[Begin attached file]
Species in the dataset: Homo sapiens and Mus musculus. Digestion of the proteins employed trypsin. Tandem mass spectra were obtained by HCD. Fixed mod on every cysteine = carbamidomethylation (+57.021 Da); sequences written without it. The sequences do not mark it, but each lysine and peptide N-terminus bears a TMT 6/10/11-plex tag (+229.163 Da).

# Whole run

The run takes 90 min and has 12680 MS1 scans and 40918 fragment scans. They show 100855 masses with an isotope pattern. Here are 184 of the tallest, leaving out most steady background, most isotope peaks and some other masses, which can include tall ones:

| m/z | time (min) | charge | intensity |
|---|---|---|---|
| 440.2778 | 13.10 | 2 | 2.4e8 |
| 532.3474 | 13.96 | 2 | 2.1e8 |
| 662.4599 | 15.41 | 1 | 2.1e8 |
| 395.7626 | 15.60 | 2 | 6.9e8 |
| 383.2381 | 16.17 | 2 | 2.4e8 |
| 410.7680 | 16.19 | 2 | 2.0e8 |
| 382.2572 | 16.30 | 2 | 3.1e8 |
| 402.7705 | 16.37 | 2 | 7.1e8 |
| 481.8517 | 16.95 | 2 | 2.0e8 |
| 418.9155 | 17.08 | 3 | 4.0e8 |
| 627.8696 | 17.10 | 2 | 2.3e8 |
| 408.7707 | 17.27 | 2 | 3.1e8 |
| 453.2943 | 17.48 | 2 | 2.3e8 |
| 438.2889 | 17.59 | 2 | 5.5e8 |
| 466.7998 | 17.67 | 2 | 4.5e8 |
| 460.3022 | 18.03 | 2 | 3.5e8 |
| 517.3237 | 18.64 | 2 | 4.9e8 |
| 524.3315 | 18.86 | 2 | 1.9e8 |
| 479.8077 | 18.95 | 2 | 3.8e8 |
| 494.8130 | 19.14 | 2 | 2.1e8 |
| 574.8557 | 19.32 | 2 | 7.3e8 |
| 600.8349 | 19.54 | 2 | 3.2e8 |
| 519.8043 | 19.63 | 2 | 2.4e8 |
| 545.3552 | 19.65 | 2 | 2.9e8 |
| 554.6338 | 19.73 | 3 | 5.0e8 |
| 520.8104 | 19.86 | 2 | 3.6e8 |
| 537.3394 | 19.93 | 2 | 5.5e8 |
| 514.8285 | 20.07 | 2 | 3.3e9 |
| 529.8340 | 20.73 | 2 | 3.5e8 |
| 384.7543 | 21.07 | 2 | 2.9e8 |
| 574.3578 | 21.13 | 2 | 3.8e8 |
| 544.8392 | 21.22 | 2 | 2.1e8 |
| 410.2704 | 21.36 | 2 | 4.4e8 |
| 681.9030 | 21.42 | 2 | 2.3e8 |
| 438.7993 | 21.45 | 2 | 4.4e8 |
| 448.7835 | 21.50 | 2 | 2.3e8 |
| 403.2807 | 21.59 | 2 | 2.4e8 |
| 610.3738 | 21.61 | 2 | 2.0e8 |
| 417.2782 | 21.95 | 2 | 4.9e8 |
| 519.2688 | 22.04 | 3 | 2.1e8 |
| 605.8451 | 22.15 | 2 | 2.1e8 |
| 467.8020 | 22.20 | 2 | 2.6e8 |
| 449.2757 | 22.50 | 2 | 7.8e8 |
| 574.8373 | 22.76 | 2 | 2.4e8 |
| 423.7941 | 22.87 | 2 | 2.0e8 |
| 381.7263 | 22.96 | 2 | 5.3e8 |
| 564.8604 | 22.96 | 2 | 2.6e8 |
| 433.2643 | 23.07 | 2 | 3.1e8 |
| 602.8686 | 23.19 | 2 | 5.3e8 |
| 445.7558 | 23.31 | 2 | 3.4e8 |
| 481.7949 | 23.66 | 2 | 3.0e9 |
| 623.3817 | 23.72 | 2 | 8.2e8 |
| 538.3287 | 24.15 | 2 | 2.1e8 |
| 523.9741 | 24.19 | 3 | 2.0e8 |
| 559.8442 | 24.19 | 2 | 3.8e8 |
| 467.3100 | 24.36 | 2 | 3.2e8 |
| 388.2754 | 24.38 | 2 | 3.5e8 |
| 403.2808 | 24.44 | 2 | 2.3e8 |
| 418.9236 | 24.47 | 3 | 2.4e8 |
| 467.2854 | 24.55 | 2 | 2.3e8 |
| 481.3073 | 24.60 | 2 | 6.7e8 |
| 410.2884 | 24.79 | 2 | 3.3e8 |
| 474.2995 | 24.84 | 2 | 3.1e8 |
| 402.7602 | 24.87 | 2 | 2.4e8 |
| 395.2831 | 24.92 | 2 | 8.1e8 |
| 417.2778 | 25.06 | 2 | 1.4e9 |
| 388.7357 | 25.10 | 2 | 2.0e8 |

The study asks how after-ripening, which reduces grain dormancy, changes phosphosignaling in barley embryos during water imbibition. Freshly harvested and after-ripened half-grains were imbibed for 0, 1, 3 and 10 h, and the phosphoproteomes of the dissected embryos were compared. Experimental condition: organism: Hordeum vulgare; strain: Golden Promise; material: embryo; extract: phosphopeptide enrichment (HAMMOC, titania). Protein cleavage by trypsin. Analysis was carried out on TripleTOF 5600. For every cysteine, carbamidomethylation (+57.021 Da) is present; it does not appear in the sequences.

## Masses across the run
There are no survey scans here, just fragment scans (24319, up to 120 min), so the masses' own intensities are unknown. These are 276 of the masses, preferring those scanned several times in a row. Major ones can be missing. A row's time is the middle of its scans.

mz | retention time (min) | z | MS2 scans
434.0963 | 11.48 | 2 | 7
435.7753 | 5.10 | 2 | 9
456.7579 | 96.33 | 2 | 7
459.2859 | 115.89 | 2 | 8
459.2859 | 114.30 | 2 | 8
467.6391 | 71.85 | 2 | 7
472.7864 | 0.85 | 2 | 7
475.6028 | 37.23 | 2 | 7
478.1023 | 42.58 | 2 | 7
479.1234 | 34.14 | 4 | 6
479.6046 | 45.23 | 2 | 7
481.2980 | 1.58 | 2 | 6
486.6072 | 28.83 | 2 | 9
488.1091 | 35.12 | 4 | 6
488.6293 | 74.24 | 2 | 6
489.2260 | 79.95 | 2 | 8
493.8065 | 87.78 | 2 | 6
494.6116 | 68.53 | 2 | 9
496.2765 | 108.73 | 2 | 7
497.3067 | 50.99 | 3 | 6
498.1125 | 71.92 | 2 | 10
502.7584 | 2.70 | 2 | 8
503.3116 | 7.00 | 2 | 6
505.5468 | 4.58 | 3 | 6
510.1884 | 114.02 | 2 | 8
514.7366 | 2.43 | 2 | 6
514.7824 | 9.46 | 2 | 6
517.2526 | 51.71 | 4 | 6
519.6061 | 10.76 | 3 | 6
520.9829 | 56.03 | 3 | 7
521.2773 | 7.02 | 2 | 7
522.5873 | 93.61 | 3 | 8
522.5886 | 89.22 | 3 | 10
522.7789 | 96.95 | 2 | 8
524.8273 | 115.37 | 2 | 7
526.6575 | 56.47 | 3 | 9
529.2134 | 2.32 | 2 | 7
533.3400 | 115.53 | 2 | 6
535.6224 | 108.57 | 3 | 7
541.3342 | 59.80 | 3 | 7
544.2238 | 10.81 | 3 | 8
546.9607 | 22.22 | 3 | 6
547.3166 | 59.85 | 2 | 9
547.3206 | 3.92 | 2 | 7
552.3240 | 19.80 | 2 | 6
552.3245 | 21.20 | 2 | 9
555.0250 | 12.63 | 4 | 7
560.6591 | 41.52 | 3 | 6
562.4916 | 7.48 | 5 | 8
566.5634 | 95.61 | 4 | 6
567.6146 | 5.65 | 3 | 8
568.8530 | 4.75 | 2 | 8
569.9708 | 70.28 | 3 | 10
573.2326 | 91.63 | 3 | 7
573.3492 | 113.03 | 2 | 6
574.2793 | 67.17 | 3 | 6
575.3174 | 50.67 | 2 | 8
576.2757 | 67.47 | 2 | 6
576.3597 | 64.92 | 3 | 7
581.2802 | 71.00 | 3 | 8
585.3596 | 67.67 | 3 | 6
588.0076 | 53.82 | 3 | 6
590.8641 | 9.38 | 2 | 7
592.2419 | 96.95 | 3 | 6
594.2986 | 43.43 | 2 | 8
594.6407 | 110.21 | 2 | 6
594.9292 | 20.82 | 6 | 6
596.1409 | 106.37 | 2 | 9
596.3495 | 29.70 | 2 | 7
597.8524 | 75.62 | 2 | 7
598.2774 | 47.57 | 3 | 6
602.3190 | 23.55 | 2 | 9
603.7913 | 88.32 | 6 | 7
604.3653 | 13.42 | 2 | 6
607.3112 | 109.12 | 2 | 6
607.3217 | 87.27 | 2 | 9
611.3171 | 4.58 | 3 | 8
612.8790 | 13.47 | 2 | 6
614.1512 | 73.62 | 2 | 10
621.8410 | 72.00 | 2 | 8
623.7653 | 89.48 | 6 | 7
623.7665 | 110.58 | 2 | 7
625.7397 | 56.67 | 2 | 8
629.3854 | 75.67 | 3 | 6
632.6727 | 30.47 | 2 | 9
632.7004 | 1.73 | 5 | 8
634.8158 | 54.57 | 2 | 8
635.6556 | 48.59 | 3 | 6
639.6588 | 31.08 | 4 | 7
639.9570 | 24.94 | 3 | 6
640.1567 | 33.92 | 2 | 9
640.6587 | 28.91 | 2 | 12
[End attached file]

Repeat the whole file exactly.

Species in the dataset: Homo sapiens and Mus musculus. Digestion of the proteins employed trypsin. Tandem mass spectra were obtained by HCD. Fixed mod on every cysteine = carbamidomethylation (+57.021 Da); sequences written without it. The sequences do not mark it, but each lysine and peptide N-terminus bears a TMT 6/10/11-plex tag (+229.163 Da).

# Whole run

The run takes 90 min and has 12680 MS1 scans and 40918 fragment scans. They show 100855 masses with an isotope pattern. Here are 184 of the tallest, leaving out most steady background, most isotope peaks and some other masses, which can include tall ones:

| m/z | time (min) | charge | intensity |
|---|---|---|---|
| 440.2778 | 13.10 | 2 | 2.4e8 |
| 532.3474 | 13.96 | 2 | 2.1e8 |
| 662.4599 | 15.41 | 1 | 2.1e8 |
| 395.7626 | 15.60 | 2 | 6.9e8 |
| 383.2381 | 16.17 | 2 | 2.4e8 |
| 410.7680 | 16.19 | 2 | 2.0e8 |
| 382.2572 | 16.30 | 2 | 3.1e8 |
| 402.7705 | 16.37 | 2 | 7.1e8 |
| 481.8517 | 16.95 | 2 | 2.0e8 |
| 418.9155 | 17.08 | 3 | 4.0e8 |
| 627.8696 | 17.10 | 2 | 2.3e8 |
| 408.7707 | 17.27 | 2 | 3.1e8 |
| 453.2943 | 17.48 | 2 | 2.3e8 |
| 438.2889 | 17.59 | 2 | 5.5e8 |
| 466.7998 | 17.67 | 2 | 4.5e8 |
| 460.3022 | 18.03 | 2 | 3.5e8 |
| 517.3237 | 18.64 | 2 | 4.9e8 |
| 524.3315 | 18.86 | 2 | 1.9e8 |
| 479.8077 | 18.95 | 2 | 3.8e8 |
| 494.8130 | 19.14 | 2 | 2.1e8 |
| 574.8557 | 19.32 | 2 | 7.3e8 |
| 600.8349 | 19.54 | 2 | 3.2e8 |
| 519.8043 | 19.63 | 2 | 2.4e8 |
| 545.3552 | 19.65 | 2 | 2.9e8 |
| 554.6338 | 19.73 | 3 | 5.0e8 |
| 520.8104 | 19.86 | 2 | 3.6e8 |
| 537.3394 | 19.93 | 2 | 5.5e8 |
| 514.8285 | 20.07 | 2 | 3.3e9 |
| 529.8340 | 20.73 | 2 | 3.5e8 |
| 384.7543 | 21.07 | 2 | 2.9e8 |
| 574.3578 | 21.13 | 2 | 3.8e8 |
| 544.8392 | 21.22 | 2 | 2.1e8 |
| 410.2704 | 21.36 | 2 | 4.4e8 |
| 681.9030 | 21.42 | 2 | 2.3e8 |
| 438.7993 | 21.45 | 2 | 4.4e8 |
| 448.7835 | 21.50 | 2 | 2.3e8 |
| 403.2807 | 21.59 | 2 | 2.4e8 |
| 610.3738 | 21.61 | 2 | 2.0e8 |
| 417.2782 | 21.95 | 2 | 4.9e8 |
| 519.2688 | 22.04 | 3 | 2.1e8 |
| 605.8451 | 22.15 | 2 | 2.1e8 |
| 467.8020 | 22.20 | 2 | 2.6e8 |
| 449.2757 | 22.50 | 2 | 7.8e8 |
| 574.8373 | 22.76 | 2 | 2.4e8 |
| 423.7941 | 22.87 | 2 | 2.0e8 |
| 381.7263 | 22.96 | 2 | 5.3e8 |
| 564.8604 | 22.96 | 2 | 2.6e8 |
| 433.2643 | 23.07 | 2 | 3.1e8 |
| 602.8686 | 23.19 | 2 | 5.3e8 |
| 445.7558 | 23.31 | 2 | 3.4e8 |
| 481.7949 | 23.66 | 2 | 3.0e9 |
| 623.3817 | 23.72 | 2 | 8.2e8 |
| 538.3287 | 24.15 | 2 | 2.1e8 |
| 523.9741 | 24.19 | 3 | 2.0e8 |
| 559.8442 | 24.19 | 2 | 3.8e8 |
| 467.3100 | 24.36 | 2 | 3.2e8 |
| 388.2754 | 24.38 | 2 | 3.5e8 |
| 403.2808 | 24.44 | 2 | 2.3e8 |
| 418.9236 | 24.47 | 3 | 2.4e8 |
| 467.2854 | 24.55 | 2 | 2.3e8 |
| 481.3073 | 24.60 | 2 | 6.7e8 |
| 410.2884 | 24.79 | 2 | 3.3e8 |
| 474.2995 | 24.84 | 2 | 3.1e8 |
| 402.7602 | 24.87 | 2 | 2.4e8 |
| 395.2831 | 24.92 | 2 | 8.1e8 |
| 417.2778 | 25.06 | 2 | 1.4e9 |
| 388.7357 | 25.10 | 2 | 2.0e8 |

The study asks how after-ripening, which reduces grain dormancy, changes phosphosignaling in barley embryos during water imbibition. Freshly harvested and after-ripened half-grains were imbibed for 0, 1, 3 and 10 h, and the phosphoproteomes of the dissected embryos were compared. Experimental condition: organism: Hordeum vulgare; strain: Golden Promise; material: embryo; extract: phosphopeptide enrichment (HAMMOC, titania). Protein cleavage by trypsin. Analysis was carried out on TripleTOF 5600. For every cysteine, carbamidomethylation (+57.021 Da) is present; it does not appear in the sequences.

## Masses across the run
There are no survey scans here, just fragment scans (24319, up to 120 min), so the masses' own intensities are unknown. These are 276 of the masses, preferring those scanned several times in a row. Major ones can be missing. A row's time is the middle of its scans.

mz | retention time (min) | z | MS2 scans
434.0963 | 11.48 | 2 | 7
435.7753 | 5.10 | 2 | 9
456.7579 | 96.33 | 2 | 7
459.2859 | 115.89 | 2 | 8
459.2859 | 114.30 | 2 | 8
467.6391 | 71.85 | 2 | 7
472.7864 | 0.85 | 2 | 7
475.6028 | 37.23 | 2 | 7
478.1023 | 42.58 | 2 | 7
479.1234 | 34.14 | 4 | 6
479.6046 | 45.23 | 2 | 7
481.2980 | 1.58 | 2 | 6
486.6072 | 28.83 | 2 | 9
488.1091 | 35.12 | 4 | 6
488.6293 | 74.24 | 2 | 6
489.2260 | 79.95 | 2 | 8
493.8065 | 87.78 | 2 | 6
494.6116 | 68.53 | 2 | 9
496.2765 | 108.73 | 2 | 7
497.3067 | 50.99 | 3 | 6
498.1125 | 71.92 | 2 | 10
502.7584 | 2.70 | 2 | 8
503.3116 | 7.00 | 2 | 6
505.5468 | 4.58 | 3 | 6
510.1884 | 114.02 | 2 | 8
514.7366 | 2.43 | 2 | 6
514.7824 | 9.46 | 2 | 6
517.2526 | 51.71 | 4 | 6
519.6061 | 10.76 | 3 | 6
520.9829 | 56.03 | 3 | 7
521.2773 | 7.02 | 2 | 7
522.5873 | 93.61 | 3 | 8
522.5886 | 89.22 | 3 | 10
522.7789 | 96.95 | 2 | 8
524.8273 | 115.37 | 2 | 7
526.6575 | 56.47 | 3 | 9
529.2134 | 2.32 | 2 | 7
533.3400 | 115.53 | 2 | 6
535.6224 | 108.57 | 3 | 7
541.3342 | 59.80 | 3 | 7
544.2238 | 10.81 | 3 | 8
546.9607 | 22.22 | 3 | 6
547.3166 | 59.85 | 2 | 9
547.3206 | 3.92 | 2 | 7
552.3240 | 19.80 | 2 | 6
552.3245 | 21.20 | 2 | 9
555.0250 | 12.63 | 4 | 7
560.6591 | 41.52 | 3 | 6
562.4916 | 7.48 | 5 | 8
566.5634 | 95.61 | 4 | 6
567.6146 | 5.65 | 3 | 8
568.8530 | 4.75 | 2 | 8
569.9708 | 70.28 | 3 | 10
573.2326 | 91.63 | 3 | 7
573.3492 | 113.03 | 2 | 6
574.2793 | 67.17 | 3 | 6
575.3174 | 50.67 | 2 | 8
576.2757 | 67.47 | 2 | 6
576.3597 | 64.92 | 3 | 7
581.2802 | 71.00 | 3 | 8
585.3596 | 67.67 | 3 | 6
588.0076 | 53.82 | 3 | 6
590.8641 | 9.38 | 2 | 7
592.2419 | 96.95 | 3 | 6
594.2986 | 43.43 | 2 | 8
594.6407 | 110.21 | 2 | 6
594.9292 | 20.82 | 6 | 6
596.1409 | 106.37 | 2 | 9
596.3495 | 29.70 | 2 | 7
597.8524 | 75.62 | 2 | 7
598.2774 | 47.57 | 3 | 6
602.3190 | 23.55 | 2 | 9
603.7913 | 88.32 | 6 | 7
604.3653 | 13.42 | 2 | 6
607.3112 | 109.12 | 2 | 6
607.3217 | 87.27 | 2 | 9
611.3171 | 4.58 | 3 | 8
612.8790 | 13.47 | 2 | 6
614.1512 | 73.62 | 2 | 10
621.8410 | 72.00 | 2 | 8
623.7653 | 89.48 | 6 | 7
623.7665 | 110.58 | 2 | 7
625.7397 | 56.67 | 2 | 8
629.3854 | 75.67 | 3 | 6
632.6727 | 30.47 | 2 | 9
632.7004 | 1.73 | 5 | 8
634.8158 | 54.57 | 2 | 8
635.6556 | 48.59 | 3 | 6
639.6588 | 31.08 | 4 | 7
639.9570 | 24.94 | 3 | 6
640.1567 | 33.92 | 2 | 9
640.6587 | 28.91 | 2 | 12